mb, I wasn’t wondering which question to ask in such a circumstance—I agree that they’re both useful questions. My point was simply that there really is no neutral site from which to teach. I agree with many on this thread who propose that raising questions is a good way to deal with challenging material—but this still involves making decisions about the kinds of questions to ask and therefore wrestling with the issues I’m raising in this post. I mean, there are people who get nervous upon even hearing questions that don’t have clear answers. Though I agree with Kevin about the catechetical approach making me crazy. One of my pet peeves in school is when professors play “read my mind”—as in, ask questions, and wait for the class to guess what s/he is thinking. (I had a professor who did that so much that we would quickly start calling out random theological words—sin, grace, salvation, eschatology—to see if one of them would be the right one.) And in an adult class in church, I find such an approach equally ridiculous.

    It sounds to me as though your lessons are great, and you need to cut yourself some slack and not obsess over the minutiae of the manuals so much.

    Kevin, I appreciate the kind words—though surely you realize I wouldn’t be me if I weren’t being angsty and obsessive. 😉 Though I do think sometimes there are larger issues at stake. With a lesson on the priesthood, do I ignore the elephant in the room and not bring up gender—and possibly come across as implicitly endorsing the current set-up? Do I hijack the lesson to explain why all this gender stuff is nonsense? I think some middle course there is probably best, but it’s not easy to find. (As it turned out, my experience teaching this particular topic was less than pleasant. I didn’t have to ask the gender question—people spontaneously swooped up in to explain how wonderful it was that women don’t have the priesthood. Which is why I actually didn’t want to bring up the question—I didn’t want it to turn into an apologetic-fest. Which it did anyway.) But fortunately most topics are a lot less loaded.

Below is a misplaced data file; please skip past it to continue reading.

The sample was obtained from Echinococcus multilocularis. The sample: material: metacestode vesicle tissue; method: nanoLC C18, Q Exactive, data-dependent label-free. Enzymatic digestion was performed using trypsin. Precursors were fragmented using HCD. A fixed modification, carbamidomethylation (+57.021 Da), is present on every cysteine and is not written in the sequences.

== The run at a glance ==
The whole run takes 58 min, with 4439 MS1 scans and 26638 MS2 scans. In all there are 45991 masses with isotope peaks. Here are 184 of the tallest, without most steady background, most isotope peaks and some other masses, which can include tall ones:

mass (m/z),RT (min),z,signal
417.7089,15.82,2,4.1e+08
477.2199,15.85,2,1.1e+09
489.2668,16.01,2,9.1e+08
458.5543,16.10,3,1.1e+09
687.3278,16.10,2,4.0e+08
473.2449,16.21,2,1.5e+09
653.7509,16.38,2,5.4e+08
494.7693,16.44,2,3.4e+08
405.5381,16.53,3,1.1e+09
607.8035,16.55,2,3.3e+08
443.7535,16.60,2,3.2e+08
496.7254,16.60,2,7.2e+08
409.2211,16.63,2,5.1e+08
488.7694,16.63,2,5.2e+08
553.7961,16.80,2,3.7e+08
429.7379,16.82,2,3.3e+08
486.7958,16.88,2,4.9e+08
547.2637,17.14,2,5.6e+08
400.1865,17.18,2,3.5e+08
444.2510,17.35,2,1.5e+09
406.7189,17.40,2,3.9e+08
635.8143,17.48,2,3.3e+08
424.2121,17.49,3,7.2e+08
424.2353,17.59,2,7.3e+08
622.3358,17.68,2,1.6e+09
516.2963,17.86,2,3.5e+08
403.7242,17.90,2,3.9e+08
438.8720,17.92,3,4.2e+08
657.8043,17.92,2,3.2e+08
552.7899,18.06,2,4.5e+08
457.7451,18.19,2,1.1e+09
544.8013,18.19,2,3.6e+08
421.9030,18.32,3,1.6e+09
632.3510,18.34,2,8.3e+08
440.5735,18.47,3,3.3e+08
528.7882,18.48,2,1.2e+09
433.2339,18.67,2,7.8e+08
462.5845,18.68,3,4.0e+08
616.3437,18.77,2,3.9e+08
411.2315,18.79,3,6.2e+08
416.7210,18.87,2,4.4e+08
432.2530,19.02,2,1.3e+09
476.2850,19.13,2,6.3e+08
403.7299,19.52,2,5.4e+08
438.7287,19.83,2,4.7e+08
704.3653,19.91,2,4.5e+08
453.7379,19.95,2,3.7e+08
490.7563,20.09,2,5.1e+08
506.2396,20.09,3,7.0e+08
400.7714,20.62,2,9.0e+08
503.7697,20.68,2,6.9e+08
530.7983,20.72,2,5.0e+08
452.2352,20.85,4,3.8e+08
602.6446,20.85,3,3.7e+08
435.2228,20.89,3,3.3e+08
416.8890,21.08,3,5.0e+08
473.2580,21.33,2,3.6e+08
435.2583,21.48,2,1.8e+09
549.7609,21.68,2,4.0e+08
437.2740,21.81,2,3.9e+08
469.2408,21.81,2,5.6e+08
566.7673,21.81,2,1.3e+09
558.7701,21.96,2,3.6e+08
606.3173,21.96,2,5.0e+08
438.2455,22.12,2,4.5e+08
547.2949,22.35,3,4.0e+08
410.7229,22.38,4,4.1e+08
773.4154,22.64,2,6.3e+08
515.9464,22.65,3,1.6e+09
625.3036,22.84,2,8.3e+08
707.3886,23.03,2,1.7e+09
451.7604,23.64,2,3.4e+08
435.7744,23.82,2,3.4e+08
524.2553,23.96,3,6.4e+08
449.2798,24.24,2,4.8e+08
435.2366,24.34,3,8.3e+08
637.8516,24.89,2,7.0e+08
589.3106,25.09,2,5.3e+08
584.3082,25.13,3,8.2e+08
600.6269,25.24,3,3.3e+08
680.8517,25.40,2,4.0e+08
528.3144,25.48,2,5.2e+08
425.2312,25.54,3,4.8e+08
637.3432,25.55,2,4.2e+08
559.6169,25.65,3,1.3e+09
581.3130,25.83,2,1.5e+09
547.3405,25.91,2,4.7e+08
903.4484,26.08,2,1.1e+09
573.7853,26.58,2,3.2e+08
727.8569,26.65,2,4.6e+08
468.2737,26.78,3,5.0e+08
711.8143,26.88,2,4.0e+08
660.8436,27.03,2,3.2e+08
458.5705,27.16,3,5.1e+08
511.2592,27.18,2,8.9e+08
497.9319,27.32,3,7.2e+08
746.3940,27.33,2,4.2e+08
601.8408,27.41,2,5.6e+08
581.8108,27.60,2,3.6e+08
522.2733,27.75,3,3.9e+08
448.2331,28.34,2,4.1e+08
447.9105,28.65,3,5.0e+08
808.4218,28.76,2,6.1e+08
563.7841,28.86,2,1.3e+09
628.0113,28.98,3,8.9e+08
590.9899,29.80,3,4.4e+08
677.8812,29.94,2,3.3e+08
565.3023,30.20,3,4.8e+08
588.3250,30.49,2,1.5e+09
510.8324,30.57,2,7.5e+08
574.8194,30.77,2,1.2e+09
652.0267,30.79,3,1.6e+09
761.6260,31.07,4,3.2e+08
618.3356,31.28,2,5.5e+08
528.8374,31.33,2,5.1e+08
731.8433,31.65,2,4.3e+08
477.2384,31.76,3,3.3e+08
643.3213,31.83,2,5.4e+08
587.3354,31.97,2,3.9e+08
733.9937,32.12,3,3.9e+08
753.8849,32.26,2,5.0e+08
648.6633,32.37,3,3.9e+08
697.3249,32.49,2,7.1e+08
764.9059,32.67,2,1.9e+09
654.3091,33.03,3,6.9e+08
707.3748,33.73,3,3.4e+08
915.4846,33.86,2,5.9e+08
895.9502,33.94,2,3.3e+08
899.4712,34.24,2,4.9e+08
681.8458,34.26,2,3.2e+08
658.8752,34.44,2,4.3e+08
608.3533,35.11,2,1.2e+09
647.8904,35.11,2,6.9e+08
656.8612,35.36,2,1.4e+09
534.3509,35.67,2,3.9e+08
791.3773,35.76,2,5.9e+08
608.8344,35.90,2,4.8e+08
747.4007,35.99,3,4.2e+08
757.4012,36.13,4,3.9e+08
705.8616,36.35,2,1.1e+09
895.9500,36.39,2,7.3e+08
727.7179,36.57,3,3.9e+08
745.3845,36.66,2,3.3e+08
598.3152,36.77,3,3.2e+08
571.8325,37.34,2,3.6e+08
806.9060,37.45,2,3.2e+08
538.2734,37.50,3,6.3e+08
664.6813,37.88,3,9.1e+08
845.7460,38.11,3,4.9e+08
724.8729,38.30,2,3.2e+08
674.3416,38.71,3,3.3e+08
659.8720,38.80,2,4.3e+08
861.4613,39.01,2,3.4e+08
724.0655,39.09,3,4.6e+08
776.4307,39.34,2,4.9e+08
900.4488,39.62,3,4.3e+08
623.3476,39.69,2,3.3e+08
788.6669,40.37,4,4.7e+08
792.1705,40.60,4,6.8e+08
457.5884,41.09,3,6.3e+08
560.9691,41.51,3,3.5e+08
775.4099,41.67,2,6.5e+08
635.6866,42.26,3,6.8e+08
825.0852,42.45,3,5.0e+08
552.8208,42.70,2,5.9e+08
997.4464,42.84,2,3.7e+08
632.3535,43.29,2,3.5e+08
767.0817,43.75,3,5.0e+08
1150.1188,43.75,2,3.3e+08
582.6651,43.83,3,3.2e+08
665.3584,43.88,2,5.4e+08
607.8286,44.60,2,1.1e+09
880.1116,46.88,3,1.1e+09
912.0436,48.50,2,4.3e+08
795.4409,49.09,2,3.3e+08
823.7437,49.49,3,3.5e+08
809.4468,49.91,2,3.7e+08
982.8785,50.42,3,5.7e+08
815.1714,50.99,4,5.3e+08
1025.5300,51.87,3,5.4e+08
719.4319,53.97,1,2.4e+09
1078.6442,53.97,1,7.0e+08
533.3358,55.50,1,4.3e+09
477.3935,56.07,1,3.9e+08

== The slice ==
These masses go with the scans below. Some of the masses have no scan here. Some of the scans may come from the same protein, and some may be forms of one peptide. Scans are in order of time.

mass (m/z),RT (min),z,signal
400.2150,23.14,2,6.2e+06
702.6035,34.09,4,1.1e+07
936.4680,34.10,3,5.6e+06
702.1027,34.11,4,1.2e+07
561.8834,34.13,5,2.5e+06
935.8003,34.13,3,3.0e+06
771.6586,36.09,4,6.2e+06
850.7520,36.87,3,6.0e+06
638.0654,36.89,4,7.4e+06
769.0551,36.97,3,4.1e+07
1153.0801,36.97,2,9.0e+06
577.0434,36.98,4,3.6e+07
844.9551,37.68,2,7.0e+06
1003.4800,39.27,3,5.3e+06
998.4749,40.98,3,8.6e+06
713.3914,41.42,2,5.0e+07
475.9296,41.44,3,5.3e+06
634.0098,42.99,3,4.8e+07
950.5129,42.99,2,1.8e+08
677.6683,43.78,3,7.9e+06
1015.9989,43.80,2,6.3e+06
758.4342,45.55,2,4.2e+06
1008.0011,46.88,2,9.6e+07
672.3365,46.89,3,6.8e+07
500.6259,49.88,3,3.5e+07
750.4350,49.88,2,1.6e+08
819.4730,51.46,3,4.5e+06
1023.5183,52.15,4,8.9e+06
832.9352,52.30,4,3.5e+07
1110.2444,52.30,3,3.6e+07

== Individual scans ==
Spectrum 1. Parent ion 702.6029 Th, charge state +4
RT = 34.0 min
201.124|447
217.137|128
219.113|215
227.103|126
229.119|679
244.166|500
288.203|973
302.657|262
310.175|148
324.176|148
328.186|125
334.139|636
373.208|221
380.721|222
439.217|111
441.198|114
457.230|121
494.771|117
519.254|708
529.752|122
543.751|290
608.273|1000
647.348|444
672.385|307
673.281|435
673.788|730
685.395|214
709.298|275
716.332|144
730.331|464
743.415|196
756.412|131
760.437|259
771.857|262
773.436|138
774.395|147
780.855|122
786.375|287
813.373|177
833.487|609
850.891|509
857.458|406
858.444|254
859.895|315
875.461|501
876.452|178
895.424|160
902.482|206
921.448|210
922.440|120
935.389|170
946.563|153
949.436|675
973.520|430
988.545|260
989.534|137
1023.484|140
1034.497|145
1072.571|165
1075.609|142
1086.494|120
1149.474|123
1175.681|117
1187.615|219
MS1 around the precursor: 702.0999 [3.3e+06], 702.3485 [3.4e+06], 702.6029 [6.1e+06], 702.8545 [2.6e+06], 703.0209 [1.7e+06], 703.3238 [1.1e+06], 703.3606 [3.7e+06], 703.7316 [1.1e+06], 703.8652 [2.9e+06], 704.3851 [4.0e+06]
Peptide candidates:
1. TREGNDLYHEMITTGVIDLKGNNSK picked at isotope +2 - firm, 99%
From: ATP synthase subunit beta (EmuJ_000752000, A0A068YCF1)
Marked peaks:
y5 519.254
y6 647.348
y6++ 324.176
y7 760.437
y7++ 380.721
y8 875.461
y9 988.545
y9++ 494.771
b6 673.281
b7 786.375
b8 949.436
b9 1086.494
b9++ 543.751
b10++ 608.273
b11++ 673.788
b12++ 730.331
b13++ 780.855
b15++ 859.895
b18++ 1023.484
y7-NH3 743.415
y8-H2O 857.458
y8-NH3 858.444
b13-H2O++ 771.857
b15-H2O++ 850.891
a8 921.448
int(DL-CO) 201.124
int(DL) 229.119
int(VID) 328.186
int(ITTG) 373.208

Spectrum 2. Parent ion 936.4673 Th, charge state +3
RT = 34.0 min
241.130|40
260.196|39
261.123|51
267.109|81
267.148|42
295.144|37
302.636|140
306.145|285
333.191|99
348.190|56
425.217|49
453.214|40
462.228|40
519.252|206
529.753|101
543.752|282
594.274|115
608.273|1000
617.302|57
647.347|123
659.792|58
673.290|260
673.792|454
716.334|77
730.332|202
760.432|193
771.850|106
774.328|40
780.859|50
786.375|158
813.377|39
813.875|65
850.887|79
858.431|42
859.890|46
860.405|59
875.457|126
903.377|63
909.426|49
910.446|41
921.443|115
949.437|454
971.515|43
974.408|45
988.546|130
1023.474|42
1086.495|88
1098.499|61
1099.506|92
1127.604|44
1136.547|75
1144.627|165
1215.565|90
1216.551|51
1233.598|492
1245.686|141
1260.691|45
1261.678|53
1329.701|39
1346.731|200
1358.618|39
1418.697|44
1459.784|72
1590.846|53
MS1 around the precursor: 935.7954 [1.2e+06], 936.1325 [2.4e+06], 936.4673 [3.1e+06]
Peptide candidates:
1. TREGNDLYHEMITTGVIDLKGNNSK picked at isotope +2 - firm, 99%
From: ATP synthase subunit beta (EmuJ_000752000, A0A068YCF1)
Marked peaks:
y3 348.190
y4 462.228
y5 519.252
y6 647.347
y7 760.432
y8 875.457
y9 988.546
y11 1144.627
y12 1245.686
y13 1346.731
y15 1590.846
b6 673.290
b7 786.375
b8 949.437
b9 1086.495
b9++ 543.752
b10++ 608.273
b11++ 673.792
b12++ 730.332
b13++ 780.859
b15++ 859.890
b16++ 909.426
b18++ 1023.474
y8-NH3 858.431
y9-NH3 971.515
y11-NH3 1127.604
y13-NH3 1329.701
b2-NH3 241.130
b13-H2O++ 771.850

24. Michelle, I very much agree that lessons are much better when teachers take the risk of being vulnerable. Like you say, it can be a powerful way of building community and having honest conversation. Though the criteria of “engaging with the Spirit” is one I have to admit I find complicated. The problem is that the same lesson can lead to one person reporting a faith-promoting, spiritual experience, and another to feel that she’s encountered apostasy. I guess that’s why it’s good we have lots of different teachers with different styles.

    Emily, I hear you! I had the same reaction to the manual’s portrayal of the apostasy, which is a ridiculously outdated narrative—I can’t believe it’s still in there. But I like what you’re saying about using the manual as a jumping-off point; that’s pretty much been my attitude, too. You can read the title of the lesson and then go somewhere with it. Actually, when I’ve been feeling snarky, I’ve been tempted to tell the class the title and see if they can guess what questions the manual asks.